Quotations About / On: WEATHER

  • 21.
    He carries his English weather in his heart wherever he goes, and it becomes a cool spot in the desert, and a steady and sane oracle amongst all the delirium of mankind.
    (George Santayana (1863-1952), U.S. philosopher, poet. "The British Character," Soliloquies in England (1922).)
    More quotations from: George Santayana, weather, heart
  • 22.
    What dreadful hot weather we have! It keeps me in a continual state of inelegance.
    (Jane Austen (1775-1817), British novelist. letter, Sept. 18, 1796.)
    More quotations from: Jane Austen, weather
  • 23.
    Pray don't talk to me about the weather, Mr. Worthing. Whenever people talk to me about the weather, I always feel quite certain that they mean something else.
    (Oscar Wilde (1854-1900), Anglo-Irish playwright, author. Gwendolen, in The Importance of Being Earnest, act 1.)
    More quotations from: Oscar Wilde, weather, people
  • 24.
    The British weather is schizophrenic cause it never knows whether it wants too rain, be sunny or cloudy? ? ? So you are not sure where you stand with it! ! !
    (The British people.)
    More quotations from: Christina Simmons
  • 25.
    People may correctly remember the events of twenty years ago (a remarkable feat), but who remembers his fears, his disgusts, his tone of voice? It is like trying to bring back the weather of that time.
    (Martha Gellhorn (b. 1908), U.S. journalist, author. "The War in Finland," introduction, The Face of War (1959, rev. 1986).)
  • 26.
    All we need is a meteorologist who has once been soaked to the skin without ill effect. No one can write knowingly of the weather who walks bent over on wet days.
    (E.B. (Elwyn Brooks) White (1899-1985), U.S. author, editor. repr. in Writings from the New Yorker 1927-1976, ed. Rebecca M. Dale (1991). "Dismal?" New Yorker (Feb. 25, 1950).)
    More quotations from: E.B. (Elwyn Brooks) White, weather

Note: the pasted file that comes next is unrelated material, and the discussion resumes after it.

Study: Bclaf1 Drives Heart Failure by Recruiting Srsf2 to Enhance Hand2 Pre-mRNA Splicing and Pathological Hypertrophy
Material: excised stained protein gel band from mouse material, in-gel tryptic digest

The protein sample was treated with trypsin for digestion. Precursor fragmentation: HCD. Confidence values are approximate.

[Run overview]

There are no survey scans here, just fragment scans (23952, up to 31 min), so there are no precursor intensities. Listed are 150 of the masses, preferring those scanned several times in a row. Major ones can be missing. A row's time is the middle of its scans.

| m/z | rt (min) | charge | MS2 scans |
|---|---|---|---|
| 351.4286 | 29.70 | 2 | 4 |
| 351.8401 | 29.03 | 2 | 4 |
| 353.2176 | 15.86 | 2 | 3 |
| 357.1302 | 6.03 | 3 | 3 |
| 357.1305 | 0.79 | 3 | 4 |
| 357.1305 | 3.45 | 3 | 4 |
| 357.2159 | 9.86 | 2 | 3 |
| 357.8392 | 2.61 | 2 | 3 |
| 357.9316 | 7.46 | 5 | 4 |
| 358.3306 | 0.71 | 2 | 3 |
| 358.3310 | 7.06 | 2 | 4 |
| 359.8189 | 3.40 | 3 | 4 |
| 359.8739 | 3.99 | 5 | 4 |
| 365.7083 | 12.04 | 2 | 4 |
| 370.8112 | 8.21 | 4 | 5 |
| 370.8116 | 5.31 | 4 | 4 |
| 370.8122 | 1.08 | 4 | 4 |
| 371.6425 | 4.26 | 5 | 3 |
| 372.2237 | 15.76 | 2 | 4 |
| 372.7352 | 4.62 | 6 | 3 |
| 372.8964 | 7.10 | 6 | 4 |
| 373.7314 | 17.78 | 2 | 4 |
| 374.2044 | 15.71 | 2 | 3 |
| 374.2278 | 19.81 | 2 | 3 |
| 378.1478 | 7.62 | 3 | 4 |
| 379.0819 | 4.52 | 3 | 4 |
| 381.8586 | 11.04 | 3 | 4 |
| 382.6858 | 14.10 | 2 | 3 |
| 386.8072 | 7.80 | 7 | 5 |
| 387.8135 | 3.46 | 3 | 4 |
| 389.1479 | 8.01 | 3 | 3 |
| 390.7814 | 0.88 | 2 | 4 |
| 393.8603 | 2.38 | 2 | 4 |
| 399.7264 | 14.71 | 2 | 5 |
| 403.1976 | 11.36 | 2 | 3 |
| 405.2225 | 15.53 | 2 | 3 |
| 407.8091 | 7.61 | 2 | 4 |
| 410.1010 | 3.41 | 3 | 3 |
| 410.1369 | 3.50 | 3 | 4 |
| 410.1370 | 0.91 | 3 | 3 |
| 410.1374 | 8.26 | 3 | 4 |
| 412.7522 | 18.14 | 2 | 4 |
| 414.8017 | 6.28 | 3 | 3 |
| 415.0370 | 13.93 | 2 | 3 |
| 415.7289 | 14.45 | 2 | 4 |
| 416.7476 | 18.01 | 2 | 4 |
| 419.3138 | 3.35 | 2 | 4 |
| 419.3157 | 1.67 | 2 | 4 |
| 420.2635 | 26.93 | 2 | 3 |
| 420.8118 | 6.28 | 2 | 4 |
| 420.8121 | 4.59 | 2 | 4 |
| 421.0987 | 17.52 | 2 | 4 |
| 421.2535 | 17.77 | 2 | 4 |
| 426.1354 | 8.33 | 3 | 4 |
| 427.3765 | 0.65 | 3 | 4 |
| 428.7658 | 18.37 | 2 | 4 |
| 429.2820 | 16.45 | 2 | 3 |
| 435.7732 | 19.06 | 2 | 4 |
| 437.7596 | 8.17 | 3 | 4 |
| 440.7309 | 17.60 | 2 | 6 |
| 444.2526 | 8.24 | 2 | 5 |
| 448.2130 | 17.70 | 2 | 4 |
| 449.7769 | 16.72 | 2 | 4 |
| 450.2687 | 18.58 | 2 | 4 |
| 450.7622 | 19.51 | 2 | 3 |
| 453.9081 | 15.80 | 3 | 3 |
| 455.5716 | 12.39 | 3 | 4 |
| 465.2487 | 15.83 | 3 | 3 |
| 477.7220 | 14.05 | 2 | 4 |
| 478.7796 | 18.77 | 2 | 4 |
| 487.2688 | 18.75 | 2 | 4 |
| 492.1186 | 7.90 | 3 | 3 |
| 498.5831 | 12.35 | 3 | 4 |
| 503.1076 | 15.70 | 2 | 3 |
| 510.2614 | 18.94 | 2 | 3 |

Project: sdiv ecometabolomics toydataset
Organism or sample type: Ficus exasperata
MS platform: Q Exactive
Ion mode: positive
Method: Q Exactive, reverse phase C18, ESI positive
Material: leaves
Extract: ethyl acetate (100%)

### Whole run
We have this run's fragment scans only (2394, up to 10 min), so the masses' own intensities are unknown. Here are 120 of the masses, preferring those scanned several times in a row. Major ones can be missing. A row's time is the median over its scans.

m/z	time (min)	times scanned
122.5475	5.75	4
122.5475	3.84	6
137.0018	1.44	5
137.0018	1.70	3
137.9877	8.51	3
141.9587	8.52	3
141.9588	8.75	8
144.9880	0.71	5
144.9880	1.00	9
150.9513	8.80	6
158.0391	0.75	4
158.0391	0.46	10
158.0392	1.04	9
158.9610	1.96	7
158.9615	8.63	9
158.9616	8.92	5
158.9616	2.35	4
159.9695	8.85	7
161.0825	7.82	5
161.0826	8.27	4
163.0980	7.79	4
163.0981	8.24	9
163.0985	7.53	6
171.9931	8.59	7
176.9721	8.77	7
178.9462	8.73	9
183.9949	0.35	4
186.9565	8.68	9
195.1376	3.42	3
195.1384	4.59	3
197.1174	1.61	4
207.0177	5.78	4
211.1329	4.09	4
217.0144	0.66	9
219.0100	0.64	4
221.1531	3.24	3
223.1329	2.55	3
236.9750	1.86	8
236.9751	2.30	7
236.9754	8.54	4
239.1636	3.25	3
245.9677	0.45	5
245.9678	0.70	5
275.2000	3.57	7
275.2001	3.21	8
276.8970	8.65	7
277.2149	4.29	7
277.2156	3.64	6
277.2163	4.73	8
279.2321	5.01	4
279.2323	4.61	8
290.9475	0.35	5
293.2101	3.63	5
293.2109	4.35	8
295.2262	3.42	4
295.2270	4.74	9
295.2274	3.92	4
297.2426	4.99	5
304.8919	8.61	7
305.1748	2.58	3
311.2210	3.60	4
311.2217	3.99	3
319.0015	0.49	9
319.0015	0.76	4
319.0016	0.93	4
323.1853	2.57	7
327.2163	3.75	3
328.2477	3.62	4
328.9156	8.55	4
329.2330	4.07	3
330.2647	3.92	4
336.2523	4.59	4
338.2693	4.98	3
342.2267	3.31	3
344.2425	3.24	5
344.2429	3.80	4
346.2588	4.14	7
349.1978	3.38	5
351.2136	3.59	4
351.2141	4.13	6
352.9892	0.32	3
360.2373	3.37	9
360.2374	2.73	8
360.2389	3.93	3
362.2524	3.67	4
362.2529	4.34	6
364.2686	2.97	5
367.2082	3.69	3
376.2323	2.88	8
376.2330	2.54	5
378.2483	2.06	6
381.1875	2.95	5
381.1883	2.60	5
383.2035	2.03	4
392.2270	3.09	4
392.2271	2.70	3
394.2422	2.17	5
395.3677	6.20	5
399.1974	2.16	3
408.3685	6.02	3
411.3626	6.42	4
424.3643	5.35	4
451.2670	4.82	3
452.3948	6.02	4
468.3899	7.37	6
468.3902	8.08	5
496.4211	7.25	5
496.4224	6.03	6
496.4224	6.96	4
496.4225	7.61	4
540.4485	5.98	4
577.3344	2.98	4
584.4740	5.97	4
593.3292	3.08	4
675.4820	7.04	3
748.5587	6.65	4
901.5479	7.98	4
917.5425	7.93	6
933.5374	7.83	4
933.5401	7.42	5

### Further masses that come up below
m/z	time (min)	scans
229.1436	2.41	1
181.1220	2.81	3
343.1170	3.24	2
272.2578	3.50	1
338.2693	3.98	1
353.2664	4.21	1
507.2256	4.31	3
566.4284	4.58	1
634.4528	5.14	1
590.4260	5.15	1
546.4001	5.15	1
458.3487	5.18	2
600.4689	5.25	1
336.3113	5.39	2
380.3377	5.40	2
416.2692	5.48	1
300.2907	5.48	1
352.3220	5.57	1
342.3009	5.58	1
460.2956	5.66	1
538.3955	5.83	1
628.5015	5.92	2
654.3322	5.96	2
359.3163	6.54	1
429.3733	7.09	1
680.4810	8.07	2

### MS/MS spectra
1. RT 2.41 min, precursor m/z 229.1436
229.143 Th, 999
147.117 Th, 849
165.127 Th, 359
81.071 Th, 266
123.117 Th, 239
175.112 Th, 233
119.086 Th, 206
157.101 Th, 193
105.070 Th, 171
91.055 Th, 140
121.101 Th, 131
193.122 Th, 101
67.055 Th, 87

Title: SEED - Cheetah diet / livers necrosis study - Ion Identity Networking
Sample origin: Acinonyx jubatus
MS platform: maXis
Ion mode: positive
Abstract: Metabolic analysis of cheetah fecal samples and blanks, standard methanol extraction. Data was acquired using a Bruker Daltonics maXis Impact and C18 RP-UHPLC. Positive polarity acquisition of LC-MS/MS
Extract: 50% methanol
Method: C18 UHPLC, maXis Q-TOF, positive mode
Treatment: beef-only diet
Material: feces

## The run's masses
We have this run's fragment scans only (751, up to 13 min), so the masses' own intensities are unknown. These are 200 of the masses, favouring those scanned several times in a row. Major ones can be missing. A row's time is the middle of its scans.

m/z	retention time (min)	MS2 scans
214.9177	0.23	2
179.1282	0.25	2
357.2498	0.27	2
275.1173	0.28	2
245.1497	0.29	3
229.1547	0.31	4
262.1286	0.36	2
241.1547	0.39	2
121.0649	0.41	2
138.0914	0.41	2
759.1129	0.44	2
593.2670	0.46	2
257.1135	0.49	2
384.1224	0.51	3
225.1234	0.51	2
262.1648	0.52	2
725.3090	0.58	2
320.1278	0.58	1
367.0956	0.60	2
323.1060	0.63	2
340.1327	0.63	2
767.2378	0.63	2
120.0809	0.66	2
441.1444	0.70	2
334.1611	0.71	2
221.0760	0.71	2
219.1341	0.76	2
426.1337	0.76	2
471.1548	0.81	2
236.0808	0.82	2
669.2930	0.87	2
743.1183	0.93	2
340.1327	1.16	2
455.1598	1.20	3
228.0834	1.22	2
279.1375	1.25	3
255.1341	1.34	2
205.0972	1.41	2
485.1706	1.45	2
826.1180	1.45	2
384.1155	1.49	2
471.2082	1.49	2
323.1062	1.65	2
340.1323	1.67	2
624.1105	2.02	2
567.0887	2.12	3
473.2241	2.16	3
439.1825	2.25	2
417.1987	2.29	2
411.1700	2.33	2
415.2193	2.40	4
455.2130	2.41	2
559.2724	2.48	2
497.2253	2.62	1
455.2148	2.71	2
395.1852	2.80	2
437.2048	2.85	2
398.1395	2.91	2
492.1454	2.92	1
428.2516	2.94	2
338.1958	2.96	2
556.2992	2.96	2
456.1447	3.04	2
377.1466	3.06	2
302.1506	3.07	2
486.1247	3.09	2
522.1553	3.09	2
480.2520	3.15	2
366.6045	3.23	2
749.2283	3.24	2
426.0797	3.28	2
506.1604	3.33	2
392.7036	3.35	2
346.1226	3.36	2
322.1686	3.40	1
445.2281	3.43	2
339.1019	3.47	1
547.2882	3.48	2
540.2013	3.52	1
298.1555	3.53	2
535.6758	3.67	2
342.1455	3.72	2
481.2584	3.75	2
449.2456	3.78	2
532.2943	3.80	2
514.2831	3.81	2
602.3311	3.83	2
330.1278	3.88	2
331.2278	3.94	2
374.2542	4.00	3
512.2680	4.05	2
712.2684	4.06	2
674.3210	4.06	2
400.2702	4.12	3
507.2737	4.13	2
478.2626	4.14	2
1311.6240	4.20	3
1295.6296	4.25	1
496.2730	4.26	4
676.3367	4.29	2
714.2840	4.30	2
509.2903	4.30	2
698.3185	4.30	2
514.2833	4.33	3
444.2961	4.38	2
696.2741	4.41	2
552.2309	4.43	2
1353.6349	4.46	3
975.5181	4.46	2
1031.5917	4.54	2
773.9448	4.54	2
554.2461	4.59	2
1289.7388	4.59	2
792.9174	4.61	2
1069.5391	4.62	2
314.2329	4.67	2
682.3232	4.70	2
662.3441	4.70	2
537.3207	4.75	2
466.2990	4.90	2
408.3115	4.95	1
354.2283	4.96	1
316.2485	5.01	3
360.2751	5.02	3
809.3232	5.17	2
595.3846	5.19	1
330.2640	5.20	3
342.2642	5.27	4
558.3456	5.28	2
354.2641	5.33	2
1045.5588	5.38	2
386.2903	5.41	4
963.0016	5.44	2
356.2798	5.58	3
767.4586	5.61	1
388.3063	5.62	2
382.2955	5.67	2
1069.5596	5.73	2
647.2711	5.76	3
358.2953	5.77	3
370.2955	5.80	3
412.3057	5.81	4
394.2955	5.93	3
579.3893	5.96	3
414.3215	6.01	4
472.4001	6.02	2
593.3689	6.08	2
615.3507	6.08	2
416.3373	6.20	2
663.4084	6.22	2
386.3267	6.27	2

• 27.
    Family values are a little like family vacations—subject to changeable weather and remembered more fondly with the passage of time. Though it rained all week at the beach, it's often the momentary rainbows that we remember.
    (Leslie Dreyfous (20th century), U.S. author. AP story, The New York Times (October 25, 1992).)
  • 28.
    I couldn't find the spot where Frank had hidden the bag with the clothes. You can't imagine how cold I was until I found them. You know, I'm beginning to understand why ghosts moan so in this sort of weather.
    (Lester Cole (1904-1985), U.S. screenwriter, Kurt Siodmak (1902-1988), German, and Joe May (1880-1954). Geoffrey Radcliffe (Vincent Price), The Invisible Man Returns, explaining to Helen Manson why he was late meeting her (1940). Radcliffe had to be naked to make his invisible escape.)
    More quotations from: Lester Cole, weather, imagine, cold
  • 29.
    My religion is no garment to be put on and off with the weather. You had better know that, all of you. I shall worship as I please and hope for all men to worship as they please in Scotland.
    (Dudley Nichols (1895-1960), U.S. screenwriter, and John Ford. Mary Stuart (Katharine Hepburn), Mary of Scotland, admonishing her court when they question her religious beliefs (1936). Based on the play by Maxwell Anderson.)
    More quotations from: Dudley Nichols, weather, hope
  • 30.
    Bobby read his future in women; his girls were omens, changes in the weather, and he'd sit all night in the Gentleman Loser waiting for the season to lay a new face down in front of him like a card.
    (William Gibson (b. 1948), U.S. science fiction (cyberpunk) writer. repr. Burning Chrome, Ace Books (1987). "Burning Chrome," Omni (July, 1982).)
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